Ultima Vez Modificado: 1 de enero del 2002
Dear OncoLink "Ask The Experts,"
At age 30 I had a total hysterectomy due to cervical dysplasia. All annual pap smears in the years following have been normal. I also have an annual ca 125 blood draw - all normal. I am now 42, and received a phone call from my gyn today to inform me that I had atypical cells show up in my pap smear. I am scheduled for a colposcopy. If I don't have a cervix, how can I have dysplasia again? Should I be concerned?
Christina S. Chu, MD, Assistant Professor of the Division of Gynecologic Oncology at the University of Pennsylvania Health System, responds:
Unfortunately, women who have had cervical dysplasia in the past are at risk for vaginal dysplasia even after hysterectomy. The top of the vagina is adjacent to the cervix and cells there may be under the same influences as the cervix even after removal. While no one knows for certain the causes of vaginal cancer, it seems logical to assume that factors that predispose to cervical abnormalities may be equally as damaging to the vaginal tissue. You and your gynecologist are doing the right thing by pursuing colposcopy to check for any dysplastic lesions. I cannot tell you what caused your abnormal Pap test, but if you are a smoker, I would recommend that you stop because of the possible increased risk.Imprima English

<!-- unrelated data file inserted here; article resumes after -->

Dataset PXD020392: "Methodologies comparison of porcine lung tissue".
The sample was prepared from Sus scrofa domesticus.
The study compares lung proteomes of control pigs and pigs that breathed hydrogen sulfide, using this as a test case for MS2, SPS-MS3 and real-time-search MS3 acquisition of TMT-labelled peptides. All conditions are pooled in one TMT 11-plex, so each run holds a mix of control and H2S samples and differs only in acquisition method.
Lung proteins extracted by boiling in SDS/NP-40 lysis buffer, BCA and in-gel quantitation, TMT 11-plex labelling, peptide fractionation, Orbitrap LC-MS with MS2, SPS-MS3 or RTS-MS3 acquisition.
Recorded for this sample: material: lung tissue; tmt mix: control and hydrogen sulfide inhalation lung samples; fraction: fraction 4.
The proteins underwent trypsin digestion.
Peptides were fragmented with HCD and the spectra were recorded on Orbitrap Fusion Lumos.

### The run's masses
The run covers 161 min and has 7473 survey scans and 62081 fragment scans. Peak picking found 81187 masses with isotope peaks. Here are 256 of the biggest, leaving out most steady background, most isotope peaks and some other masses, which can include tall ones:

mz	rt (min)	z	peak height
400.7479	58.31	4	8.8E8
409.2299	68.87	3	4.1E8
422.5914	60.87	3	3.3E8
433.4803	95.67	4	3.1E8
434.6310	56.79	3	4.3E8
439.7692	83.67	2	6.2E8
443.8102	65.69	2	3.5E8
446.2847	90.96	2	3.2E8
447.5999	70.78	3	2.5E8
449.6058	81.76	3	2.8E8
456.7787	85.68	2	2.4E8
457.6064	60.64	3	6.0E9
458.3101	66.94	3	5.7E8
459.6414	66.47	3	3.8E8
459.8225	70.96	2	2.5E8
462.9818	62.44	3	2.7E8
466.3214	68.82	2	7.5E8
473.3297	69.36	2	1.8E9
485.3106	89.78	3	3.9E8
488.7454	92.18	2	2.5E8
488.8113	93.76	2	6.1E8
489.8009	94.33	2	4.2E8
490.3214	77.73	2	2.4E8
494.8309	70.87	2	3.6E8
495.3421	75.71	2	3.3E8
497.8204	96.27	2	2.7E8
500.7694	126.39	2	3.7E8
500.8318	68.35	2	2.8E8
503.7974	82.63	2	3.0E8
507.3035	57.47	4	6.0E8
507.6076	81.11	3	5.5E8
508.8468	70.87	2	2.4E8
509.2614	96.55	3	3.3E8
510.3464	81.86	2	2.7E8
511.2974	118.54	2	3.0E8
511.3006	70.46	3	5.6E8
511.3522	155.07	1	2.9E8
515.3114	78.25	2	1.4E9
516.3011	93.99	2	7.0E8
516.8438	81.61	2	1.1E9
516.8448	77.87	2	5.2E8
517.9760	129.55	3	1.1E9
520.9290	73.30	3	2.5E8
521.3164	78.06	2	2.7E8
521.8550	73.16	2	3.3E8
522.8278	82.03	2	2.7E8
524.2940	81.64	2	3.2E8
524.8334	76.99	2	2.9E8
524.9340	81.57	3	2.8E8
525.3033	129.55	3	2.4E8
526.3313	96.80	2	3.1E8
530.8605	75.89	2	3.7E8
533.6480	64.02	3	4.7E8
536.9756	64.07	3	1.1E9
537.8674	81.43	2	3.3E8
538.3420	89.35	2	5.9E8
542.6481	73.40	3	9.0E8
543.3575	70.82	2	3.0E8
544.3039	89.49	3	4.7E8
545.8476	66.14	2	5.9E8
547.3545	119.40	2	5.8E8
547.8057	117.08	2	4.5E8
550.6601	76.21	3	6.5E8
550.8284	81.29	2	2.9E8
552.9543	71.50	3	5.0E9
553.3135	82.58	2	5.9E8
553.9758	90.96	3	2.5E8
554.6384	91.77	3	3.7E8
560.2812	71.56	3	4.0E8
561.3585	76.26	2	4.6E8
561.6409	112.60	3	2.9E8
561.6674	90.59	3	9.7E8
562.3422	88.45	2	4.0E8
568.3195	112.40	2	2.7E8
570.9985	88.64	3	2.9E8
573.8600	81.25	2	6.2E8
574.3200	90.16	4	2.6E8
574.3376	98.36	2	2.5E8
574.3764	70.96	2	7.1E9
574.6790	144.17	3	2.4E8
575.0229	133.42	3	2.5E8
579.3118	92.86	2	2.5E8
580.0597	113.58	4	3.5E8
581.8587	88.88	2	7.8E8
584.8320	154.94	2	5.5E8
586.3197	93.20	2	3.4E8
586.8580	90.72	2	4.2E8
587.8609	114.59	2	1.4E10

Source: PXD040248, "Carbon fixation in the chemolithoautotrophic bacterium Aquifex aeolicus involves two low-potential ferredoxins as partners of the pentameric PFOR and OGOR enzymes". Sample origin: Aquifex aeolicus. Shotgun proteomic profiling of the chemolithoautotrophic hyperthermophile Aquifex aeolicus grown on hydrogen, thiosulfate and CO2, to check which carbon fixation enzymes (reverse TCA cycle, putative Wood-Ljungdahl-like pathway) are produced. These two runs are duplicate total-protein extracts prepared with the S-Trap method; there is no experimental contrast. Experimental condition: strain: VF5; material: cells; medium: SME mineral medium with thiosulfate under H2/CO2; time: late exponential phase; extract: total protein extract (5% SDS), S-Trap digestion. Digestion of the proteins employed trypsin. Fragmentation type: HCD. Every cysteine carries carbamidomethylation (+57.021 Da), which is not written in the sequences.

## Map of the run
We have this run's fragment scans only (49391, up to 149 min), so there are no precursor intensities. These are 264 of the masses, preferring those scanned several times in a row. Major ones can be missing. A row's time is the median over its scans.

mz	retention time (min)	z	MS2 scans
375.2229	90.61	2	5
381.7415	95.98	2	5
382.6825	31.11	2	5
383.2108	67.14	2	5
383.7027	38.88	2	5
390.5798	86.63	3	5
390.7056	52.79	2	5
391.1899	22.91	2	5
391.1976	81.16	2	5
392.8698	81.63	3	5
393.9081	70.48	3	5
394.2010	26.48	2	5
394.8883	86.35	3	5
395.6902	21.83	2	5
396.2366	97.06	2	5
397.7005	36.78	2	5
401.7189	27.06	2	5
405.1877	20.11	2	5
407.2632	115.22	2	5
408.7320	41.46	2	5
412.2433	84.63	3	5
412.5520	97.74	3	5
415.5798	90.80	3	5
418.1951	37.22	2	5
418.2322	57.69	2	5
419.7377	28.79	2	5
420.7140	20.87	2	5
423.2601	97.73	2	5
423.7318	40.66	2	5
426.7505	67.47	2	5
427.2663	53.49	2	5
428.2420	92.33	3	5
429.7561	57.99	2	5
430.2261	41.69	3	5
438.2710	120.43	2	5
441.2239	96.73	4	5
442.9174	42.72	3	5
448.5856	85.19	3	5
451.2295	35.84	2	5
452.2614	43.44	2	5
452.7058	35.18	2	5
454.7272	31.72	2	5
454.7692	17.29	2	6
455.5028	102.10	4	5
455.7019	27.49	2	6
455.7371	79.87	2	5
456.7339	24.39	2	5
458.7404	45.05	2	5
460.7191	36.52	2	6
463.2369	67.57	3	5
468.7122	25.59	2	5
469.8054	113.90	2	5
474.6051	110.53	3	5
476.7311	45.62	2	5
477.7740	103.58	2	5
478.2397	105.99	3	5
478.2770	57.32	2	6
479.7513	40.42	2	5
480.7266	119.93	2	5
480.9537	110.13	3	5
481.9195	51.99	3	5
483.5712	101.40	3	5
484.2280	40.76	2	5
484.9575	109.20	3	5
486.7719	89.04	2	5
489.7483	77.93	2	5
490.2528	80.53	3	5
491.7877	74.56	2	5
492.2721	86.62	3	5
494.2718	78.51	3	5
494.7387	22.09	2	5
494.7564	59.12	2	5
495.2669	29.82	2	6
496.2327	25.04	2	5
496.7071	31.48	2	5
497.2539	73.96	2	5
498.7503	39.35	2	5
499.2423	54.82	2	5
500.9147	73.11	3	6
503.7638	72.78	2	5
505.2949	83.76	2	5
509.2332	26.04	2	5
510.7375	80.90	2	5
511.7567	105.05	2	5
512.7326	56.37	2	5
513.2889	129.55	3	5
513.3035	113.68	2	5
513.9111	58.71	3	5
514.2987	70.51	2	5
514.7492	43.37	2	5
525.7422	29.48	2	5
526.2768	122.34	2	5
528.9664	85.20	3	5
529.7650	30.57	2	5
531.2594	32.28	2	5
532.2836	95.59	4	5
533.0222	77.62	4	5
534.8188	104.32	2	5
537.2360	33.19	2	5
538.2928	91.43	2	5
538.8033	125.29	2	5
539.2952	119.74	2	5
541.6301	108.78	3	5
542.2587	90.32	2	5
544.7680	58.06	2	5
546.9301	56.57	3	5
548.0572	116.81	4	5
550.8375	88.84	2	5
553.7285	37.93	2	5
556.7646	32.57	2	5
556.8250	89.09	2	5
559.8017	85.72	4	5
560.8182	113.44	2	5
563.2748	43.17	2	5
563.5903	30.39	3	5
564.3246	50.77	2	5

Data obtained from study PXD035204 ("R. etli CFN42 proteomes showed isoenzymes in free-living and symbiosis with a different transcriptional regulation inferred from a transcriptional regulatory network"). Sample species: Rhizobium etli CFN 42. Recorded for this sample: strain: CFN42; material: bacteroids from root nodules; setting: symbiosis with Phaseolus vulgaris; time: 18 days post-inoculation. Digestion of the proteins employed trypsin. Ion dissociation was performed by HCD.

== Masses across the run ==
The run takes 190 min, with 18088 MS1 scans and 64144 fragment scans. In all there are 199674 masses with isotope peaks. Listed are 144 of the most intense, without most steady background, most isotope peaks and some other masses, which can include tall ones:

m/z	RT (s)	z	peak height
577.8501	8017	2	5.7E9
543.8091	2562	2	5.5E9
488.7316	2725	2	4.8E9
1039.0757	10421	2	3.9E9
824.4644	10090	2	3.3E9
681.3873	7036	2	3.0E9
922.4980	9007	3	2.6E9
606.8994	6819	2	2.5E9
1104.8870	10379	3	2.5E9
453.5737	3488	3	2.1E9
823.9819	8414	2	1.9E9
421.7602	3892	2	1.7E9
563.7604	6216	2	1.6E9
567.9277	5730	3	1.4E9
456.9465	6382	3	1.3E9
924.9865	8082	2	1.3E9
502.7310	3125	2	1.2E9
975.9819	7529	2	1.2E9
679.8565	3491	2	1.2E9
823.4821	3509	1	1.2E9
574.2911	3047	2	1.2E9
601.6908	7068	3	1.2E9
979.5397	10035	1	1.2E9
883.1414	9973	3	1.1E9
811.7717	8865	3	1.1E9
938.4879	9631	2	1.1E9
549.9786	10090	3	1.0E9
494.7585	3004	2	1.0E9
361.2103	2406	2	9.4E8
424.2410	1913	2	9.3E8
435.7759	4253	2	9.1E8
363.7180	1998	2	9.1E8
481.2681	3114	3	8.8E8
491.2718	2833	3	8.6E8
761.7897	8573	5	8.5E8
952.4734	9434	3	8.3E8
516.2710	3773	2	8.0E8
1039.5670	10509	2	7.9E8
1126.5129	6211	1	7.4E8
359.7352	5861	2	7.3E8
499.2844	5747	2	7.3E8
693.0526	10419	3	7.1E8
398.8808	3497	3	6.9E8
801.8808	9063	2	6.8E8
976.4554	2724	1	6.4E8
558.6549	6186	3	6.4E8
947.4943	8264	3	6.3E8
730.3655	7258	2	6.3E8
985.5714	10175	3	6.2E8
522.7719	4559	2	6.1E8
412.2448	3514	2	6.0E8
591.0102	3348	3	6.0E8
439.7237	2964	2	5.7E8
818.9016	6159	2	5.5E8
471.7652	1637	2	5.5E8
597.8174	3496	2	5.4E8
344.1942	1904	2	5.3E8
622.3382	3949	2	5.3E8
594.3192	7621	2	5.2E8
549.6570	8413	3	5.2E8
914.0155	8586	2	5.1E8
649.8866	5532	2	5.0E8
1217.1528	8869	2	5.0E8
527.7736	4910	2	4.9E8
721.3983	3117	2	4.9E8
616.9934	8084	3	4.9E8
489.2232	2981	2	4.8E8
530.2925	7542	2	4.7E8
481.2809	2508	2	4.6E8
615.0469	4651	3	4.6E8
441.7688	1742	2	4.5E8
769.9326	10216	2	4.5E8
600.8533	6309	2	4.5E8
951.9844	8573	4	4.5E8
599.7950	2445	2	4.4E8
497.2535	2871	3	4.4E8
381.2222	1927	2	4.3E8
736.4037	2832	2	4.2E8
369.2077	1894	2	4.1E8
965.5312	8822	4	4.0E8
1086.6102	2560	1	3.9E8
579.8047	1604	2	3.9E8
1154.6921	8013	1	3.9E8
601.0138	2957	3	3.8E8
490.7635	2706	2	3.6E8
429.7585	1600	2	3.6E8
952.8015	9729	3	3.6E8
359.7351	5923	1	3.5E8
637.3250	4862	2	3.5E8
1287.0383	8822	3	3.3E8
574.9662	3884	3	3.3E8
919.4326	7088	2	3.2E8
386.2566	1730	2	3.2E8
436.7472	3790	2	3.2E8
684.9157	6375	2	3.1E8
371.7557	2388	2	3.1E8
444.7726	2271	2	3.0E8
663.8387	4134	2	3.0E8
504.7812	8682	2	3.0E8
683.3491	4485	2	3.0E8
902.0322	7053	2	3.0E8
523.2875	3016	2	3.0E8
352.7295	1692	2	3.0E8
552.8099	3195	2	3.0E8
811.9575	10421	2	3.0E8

Oct 11, 2012 - A new candidate vaccine designed to prevent cervical dysplasia and cancer in women already infected with human papillomavirus serotypes 16 and 18 is well tolerated and induces a robust immune response, according to a phase 1 study published in the Oct. 10 issue of Science Translational Medicine.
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